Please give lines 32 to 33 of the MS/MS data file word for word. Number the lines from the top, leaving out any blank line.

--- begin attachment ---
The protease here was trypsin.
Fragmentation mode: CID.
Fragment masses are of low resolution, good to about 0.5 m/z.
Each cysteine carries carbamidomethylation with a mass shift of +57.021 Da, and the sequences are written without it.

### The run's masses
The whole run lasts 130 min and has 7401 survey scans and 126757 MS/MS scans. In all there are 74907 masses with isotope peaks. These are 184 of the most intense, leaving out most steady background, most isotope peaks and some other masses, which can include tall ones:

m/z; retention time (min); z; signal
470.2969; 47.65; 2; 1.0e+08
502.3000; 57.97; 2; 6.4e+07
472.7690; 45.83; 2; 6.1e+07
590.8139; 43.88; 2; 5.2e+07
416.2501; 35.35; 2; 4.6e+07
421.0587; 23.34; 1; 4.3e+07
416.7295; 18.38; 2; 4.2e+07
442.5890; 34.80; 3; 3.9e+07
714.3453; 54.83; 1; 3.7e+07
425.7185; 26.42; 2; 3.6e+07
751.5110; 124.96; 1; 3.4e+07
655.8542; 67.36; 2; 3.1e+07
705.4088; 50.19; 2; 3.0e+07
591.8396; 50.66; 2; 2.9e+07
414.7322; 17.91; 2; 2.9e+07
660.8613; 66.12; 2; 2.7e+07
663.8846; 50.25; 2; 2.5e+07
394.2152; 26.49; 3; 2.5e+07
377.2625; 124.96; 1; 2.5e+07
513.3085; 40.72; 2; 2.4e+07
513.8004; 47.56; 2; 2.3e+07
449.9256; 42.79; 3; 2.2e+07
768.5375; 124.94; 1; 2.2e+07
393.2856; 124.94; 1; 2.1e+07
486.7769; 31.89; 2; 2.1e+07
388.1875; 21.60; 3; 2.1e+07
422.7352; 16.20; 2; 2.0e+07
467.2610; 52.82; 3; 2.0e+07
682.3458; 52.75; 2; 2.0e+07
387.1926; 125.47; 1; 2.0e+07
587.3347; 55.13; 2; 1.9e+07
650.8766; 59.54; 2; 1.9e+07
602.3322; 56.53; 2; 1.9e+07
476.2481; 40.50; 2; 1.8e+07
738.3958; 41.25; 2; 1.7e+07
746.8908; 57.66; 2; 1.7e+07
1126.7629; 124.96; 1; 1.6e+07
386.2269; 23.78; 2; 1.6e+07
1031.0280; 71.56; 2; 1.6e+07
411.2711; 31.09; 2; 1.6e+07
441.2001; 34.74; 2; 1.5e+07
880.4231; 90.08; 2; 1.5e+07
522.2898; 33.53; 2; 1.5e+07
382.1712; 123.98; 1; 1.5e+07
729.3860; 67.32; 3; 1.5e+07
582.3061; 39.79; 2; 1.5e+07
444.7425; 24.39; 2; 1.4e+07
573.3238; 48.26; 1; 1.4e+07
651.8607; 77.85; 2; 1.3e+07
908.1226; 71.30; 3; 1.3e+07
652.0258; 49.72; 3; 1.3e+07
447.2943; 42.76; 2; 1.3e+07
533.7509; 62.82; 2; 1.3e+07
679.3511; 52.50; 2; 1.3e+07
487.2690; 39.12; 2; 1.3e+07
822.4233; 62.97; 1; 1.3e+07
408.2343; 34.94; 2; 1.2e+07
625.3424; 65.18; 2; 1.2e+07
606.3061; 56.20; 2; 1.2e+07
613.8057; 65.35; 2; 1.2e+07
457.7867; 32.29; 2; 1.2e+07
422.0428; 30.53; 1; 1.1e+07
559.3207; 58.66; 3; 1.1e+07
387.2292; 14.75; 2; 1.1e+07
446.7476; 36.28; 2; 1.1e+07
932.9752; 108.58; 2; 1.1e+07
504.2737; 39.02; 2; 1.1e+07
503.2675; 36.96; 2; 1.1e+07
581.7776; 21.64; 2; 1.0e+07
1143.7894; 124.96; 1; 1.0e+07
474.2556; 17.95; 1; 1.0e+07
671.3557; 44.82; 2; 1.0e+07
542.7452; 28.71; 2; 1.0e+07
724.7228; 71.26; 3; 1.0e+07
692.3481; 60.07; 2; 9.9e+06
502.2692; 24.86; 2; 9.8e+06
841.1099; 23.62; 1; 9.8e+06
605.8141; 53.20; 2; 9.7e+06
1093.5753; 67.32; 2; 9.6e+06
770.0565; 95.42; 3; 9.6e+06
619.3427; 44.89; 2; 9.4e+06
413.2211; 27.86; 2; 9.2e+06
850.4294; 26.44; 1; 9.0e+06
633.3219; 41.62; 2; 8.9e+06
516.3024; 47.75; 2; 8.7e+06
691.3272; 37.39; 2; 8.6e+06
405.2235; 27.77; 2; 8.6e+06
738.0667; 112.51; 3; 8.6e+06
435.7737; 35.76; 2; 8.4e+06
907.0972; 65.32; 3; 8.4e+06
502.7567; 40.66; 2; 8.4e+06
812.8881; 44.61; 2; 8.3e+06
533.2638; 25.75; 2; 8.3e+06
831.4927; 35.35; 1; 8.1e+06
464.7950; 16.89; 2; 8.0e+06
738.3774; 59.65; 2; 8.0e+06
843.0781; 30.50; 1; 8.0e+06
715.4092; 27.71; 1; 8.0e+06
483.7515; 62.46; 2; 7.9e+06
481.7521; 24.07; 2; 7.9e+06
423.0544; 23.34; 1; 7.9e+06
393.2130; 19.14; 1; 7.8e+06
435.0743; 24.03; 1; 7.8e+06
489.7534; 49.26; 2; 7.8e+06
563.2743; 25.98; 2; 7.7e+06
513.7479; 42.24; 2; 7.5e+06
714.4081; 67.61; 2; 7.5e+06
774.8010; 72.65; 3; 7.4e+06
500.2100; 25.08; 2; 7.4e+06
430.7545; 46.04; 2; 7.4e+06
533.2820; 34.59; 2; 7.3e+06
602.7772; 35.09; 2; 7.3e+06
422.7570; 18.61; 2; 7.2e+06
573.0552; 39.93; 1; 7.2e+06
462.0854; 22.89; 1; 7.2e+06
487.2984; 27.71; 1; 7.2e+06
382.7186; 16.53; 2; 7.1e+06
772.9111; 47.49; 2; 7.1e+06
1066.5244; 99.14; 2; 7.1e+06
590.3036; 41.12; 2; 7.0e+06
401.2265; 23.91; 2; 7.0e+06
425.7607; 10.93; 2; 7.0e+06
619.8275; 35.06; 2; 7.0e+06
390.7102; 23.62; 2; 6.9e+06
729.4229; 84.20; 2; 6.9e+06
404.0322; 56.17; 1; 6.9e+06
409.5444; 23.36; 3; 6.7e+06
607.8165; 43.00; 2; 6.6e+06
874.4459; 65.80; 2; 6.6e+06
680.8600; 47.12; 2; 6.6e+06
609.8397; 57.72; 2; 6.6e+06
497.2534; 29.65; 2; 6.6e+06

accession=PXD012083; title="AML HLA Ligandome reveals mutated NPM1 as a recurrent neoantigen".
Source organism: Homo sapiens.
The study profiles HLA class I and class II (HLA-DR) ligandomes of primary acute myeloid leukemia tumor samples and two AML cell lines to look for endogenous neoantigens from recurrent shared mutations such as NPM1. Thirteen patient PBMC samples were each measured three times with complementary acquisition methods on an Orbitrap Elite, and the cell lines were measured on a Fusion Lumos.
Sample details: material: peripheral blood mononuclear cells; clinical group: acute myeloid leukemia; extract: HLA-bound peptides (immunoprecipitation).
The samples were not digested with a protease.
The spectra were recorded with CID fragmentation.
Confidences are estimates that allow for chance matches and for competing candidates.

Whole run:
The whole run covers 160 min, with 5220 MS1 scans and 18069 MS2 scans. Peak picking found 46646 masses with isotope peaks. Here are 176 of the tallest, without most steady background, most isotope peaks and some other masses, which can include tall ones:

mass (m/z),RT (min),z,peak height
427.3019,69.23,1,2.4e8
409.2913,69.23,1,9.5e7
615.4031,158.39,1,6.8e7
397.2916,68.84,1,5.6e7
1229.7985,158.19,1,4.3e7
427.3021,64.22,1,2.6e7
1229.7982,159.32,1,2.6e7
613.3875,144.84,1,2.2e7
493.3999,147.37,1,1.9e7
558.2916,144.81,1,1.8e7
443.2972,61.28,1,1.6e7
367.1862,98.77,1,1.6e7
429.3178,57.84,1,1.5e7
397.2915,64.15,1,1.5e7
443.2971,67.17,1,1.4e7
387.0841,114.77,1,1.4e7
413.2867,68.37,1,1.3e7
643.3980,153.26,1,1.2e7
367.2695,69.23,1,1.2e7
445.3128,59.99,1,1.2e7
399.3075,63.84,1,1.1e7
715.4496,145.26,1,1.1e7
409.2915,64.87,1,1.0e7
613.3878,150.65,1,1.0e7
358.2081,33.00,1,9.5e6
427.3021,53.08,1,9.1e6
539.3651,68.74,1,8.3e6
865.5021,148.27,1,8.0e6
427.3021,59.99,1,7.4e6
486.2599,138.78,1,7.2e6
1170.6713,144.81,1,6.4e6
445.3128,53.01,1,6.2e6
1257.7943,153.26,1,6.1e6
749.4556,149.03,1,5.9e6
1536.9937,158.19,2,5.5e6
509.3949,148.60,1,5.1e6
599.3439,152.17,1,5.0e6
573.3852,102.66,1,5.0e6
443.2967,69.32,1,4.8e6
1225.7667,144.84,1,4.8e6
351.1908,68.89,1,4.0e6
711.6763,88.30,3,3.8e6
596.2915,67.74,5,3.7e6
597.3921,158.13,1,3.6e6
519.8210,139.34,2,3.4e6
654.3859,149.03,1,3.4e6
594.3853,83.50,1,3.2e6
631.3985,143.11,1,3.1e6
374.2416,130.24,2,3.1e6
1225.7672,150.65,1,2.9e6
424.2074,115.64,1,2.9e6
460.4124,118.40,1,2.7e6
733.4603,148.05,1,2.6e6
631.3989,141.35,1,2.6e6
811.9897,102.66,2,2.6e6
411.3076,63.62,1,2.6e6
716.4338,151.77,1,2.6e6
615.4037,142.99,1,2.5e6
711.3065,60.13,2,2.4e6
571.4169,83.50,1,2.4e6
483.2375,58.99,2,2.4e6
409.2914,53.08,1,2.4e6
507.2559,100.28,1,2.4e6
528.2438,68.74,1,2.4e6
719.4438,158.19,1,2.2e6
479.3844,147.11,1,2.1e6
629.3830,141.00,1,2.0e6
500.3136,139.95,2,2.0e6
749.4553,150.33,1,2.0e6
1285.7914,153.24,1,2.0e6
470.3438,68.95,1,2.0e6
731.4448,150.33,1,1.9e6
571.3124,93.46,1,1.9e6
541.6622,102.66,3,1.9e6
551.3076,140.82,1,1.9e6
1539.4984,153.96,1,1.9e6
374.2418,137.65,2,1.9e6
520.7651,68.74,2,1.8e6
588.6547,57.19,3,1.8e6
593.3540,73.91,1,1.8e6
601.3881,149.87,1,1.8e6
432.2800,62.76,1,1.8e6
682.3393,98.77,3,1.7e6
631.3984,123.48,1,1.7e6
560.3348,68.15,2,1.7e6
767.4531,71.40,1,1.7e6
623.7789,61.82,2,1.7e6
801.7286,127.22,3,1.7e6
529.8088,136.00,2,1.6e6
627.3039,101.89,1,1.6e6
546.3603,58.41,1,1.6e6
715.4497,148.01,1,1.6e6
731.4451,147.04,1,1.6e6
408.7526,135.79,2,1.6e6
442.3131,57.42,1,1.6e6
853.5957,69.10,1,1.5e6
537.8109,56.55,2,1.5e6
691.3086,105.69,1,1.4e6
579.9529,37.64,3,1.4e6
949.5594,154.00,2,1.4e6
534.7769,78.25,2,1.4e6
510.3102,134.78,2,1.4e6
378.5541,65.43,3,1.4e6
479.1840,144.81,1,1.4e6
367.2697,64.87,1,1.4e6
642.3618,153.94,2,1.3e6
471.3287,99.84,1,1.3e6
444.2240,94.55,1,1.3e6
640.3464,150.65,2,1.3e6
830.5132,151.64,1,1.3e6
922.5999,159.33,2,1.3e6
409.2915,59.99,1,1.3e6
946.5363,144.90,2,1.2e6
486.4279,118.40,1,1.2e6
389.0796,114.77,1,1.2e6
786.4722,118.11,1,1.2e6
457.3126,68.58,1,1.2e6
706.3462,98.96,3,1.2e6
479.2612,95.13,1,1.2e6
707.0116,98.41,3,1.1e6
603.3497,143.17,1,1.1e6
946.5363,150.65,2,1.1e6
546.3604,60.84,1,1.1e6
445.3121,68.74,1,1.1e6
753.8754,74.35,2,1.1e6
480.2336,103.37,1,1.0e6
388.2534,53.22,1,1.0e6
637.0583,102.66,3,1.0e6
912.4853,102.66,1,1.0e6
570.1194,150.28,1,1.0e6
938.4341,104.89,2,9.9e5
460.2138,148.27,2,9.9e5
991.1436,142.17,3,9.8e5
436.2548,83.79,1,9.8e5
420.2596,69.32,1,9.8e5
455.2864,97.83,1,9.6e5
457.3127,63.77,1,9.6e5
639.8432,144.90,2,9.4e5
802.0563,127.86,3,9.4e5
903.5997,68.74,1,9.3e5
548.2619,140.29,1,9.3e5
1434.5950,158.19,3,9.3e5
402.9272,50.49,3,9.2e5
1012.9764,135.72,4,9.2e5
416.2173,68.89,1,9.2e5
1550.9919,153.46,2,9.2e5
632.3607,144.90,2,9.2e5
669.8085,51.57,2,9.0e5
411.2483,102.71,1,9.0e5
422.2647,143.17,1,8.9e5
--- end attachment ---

486.7769; 31.89; 2; 2.1e+07
388.1875; 21.60; 3; 2.1e+07